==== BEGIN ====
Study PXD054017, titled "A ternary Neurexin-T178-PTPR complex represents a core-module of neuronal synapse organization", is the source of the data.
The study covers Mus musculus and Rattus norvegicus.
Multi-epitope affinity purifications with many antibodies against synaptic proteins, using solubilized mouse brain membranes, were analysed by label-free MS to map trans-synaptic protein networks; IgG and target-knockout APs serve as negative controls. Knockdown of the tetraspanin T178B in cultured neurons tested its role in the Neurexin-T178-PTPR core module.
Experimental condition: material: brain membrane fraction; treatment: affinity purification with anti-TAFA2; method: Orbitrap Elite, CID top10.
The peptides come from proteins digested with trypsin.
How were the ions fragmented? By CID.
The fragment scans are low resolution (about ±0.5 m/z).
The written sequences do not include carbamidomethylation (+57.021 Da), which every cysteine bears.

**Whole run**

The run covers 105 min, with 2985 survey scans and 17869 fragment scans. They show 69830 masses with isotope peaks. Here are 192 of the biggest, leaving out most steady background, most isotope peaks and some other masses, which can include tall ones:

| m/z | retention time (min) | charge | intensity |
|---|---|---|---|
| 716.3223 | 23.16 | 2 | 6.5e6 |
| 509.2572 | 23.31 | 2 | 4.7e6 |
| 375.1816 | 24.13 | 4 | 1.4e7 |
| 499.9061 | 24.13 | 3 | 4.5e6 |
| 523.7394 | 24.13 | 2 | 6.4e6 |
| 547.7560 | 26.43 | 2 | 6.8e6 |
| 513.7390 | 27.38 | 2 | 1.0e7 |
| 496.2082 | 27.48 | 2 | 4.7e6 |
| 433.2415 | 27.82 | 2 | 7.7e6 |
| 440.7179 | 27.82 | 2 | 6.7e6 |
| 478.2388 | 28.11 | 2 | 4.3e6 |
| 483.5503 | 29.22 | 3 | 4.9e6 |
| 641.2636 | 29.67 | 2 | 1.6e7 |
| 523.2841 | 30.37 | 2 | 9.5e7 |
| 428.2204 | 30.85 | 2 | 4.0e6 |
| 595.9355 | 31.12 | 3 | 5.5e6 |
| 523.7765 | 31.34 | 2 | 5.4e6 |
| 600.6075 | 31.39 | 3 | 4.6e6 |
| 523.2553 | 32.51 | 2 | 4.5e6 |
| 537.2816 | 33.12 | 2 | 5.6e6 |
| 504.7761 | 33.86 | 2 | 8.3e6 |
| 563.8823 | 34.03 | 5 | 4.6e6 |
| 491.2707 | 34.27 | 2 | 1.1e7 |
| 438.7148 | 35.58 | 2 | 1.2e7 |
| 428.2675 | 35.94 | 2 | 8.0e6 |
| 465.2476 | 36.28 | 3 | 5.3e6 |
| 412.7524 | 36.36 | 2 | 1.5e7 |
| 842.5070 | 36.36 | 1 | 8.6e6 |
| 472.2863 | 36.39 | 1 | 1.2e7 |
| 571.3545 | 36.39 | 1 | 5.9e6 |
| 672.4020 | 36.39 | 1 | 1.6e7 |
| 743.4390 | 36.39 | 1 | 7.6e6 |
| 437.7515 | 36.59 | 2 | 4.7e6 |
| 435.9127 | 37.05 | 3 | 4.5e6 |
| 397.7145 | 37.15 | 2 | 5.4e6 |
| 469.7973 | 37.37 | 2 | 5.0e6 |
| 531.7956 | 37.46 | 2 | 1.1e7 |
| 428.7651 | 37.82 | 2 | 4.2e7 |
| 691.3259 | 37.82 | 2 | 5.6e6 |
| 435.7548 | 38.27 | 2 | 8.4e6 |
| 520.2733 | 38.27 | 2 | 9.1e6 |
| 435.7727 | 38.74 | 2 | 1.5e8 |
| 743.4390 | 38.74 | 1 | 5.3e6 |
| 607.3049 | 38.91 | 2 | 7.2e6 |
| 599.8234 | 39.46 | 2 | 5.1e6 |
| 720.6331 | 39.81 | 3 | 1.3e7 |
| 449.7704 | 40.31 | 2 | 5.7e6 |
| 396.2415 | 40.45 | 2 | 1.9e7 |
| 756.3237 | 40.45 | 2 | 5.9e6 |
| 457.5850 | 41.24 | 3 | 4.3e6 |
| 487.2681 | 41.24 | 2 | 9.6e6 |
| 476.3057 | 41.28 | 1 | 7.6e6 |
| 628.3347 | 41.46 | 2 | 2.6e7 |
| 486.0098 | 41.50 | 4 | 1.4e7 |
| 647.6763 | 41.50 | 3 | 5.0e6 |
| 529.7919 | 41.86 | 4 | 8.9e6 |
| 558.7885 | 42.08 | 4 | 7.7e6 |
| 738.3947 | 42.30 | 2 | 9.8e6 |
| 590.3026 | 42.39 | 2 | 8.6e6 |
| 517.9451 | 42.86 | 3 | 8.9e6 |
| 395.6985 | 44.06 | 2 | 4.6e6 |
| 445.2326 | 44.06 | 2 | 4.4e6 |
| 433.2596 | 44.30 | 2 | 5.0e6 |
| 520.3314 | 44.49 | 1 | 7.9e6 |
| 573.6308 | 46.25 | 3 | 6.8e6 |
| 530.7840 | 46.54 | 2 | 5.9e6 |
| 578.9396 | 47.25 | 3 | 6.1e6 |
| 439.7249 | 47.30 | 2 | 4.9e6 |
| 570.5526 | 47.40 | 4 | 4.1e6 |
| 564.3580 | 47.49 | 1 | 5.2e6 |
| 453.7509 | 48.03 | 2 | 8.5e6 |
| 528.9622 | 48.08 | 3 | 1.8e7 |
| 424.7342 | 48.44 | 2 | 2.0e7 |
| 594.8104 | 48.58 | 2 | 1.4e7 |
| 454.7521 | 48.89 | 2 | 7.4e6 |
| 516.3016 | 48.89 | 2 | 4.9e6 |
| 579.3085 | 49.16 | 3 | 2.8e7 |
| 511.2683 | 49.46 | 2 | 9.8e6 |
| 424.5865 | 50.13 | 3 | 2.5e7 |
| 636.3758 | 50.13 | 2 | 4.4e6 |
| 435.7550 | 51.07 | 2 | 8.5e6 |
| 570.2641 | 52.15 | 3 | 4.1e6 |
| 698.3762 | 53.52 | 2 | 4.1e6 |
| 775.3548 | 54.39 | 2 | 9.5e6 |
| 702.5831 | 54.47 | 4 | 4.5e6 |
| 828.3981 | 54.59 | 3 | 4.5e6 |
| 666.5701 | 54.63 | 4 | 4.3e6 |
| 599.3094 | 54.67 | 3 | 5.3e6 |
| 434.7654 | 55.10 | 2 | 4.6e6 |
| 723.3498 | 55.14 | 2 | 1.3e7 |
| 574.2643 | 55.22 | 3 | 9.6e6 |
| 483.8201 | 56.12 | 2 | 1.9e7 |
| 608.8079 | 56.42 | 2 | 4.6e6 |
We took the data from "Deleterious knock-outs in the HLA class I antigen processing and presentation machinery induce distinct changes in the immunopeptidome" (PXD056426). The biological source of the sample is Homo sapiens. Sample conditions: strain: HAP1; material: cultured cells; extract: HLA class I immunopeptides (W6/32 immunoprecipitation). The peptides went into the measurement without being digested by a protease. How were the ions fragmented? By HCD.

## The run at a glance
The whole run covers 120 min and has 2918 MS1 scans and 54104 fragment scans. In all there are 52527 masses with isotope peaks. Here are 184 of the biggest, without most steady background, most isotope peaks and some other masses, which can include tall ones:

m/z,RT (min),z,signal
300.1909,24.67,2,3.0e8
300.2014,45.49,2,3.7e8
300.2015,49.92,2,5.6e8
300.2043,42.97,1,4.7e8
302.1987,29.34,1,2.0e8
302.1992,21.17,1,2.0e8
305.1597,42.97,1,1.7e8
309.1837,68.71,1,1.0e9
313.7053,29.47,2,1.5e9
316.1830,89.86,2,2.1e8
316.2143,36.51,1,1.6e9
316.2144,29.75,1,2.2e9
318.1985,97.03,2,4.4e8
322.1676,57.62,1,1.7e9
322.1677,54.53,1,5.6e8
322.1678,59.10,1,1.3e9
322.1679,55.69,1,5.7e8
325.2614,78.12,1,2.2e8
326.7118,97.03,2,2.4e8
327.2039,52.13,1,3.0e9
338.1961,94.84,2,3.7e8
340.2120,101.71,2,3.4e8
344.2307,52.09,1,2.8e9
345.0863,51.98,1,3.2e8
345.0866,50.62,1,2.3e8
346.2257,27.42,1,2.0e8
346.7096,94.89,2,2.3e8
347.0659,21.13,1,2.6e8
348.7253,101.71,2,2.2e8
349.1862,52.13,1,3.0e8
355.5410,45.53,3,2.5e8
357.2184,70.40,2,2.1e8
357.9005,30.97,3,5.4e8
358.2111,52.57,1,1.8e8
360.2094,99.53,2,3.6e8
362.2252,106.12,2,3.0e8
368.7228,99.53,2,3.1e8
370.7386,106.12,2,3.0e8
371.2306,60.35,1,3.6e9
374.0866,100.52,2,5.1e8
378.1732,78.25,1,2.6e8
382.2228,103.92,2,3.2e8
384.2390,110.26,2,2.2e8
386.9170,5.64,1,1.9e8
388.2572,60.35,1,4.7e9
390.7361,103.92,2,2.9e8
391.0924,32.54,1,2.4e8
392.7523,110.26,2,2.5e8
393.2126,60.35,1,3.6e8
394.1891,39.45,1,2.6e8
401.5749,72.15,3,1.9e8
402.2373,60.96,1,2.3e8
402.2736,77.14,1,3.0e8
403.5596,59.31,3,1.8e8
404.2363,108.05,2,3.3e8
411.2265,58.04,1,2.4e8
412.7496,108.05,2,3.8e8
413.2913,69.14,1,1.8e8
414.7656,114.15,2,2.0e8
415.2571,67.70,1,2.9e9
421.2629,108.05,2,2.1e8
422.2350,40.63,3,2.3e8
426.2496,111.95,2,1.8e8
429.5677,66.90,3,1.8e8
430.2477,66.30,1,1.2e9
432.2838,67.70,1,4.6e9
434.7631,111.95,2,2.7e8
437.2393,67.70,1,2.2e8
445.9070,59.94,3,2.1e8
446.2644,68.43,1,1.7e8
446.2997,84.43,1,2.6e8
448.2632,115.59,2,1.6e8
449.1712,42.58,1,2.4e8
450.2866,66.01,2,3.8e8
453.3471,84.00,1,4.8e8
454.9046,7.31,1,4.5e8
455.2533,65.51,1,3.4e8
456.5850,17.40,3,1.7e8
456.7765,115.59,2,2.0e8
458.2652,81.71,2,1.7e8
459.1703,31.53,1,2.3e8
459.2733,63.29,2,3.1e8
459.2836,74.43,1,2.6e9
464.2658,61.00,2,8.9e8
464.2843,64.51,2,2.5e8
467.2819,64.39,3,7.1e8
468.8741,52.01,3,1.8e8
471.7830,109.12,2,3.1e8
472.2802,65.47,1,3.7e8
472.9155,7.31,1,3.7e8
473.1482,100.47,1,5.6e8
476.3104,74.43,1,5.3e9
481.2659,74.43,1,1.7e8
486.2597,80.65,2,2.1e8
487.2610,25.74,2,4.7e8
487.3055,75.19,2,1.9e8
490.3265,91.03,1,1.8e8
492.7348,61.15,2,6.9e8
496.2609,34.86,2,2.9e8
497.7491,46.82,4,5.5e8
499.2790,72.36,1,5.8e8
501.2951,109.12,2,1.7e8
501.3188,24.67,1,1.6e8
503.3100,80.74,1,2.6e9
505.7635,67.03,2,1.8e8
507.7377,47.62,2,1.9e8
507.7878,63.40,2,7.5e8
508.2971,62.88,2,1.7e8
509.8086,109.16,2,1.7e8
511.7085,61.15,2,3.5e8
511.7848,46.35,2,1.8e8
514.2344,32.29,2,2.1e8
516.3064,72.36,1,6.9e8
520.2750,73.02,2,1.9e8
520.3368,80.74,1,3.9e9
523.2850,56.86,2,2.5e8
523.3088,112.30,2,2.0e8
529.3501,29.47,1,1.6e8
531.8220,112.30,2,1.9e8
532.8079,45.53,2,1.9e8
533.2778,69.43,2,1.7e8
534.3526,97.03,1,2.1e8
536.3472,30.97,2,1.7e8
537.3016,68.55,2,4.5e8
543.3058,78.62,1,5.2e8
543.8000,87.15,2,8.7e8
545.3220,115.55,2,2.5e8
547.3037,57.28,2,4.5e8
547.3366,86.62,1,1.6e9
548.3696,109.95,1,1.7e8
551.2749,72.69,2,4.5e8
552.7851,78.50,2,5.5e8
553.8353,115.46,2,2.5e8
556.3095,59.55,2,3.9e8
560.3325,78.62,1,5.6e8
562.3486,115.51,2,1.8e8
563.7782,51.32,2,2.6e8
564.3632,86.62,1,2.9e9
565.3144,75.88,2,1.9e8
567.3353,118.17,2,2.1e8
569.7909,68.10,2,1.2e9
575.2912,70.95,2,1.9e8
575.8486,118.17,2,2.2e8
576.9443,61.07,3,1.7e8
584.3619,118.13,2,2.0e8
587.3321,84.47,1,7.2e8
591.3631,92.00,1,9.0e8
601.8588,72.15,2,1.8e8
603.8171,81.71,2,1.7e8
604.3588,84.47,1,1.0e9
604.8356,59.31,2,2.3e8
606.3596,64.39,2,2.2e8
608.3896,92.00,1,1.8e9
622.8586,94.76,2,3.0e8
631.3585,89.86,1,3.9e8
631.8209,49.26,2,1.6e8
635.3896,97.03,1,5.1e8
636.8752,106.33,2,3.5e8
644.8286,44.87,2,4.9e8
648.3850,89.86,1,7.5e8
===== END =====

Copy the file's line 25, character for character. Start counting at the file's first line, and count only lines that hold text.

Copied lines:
| 641.2636 | 29.67 | 2 | 1.6e7 |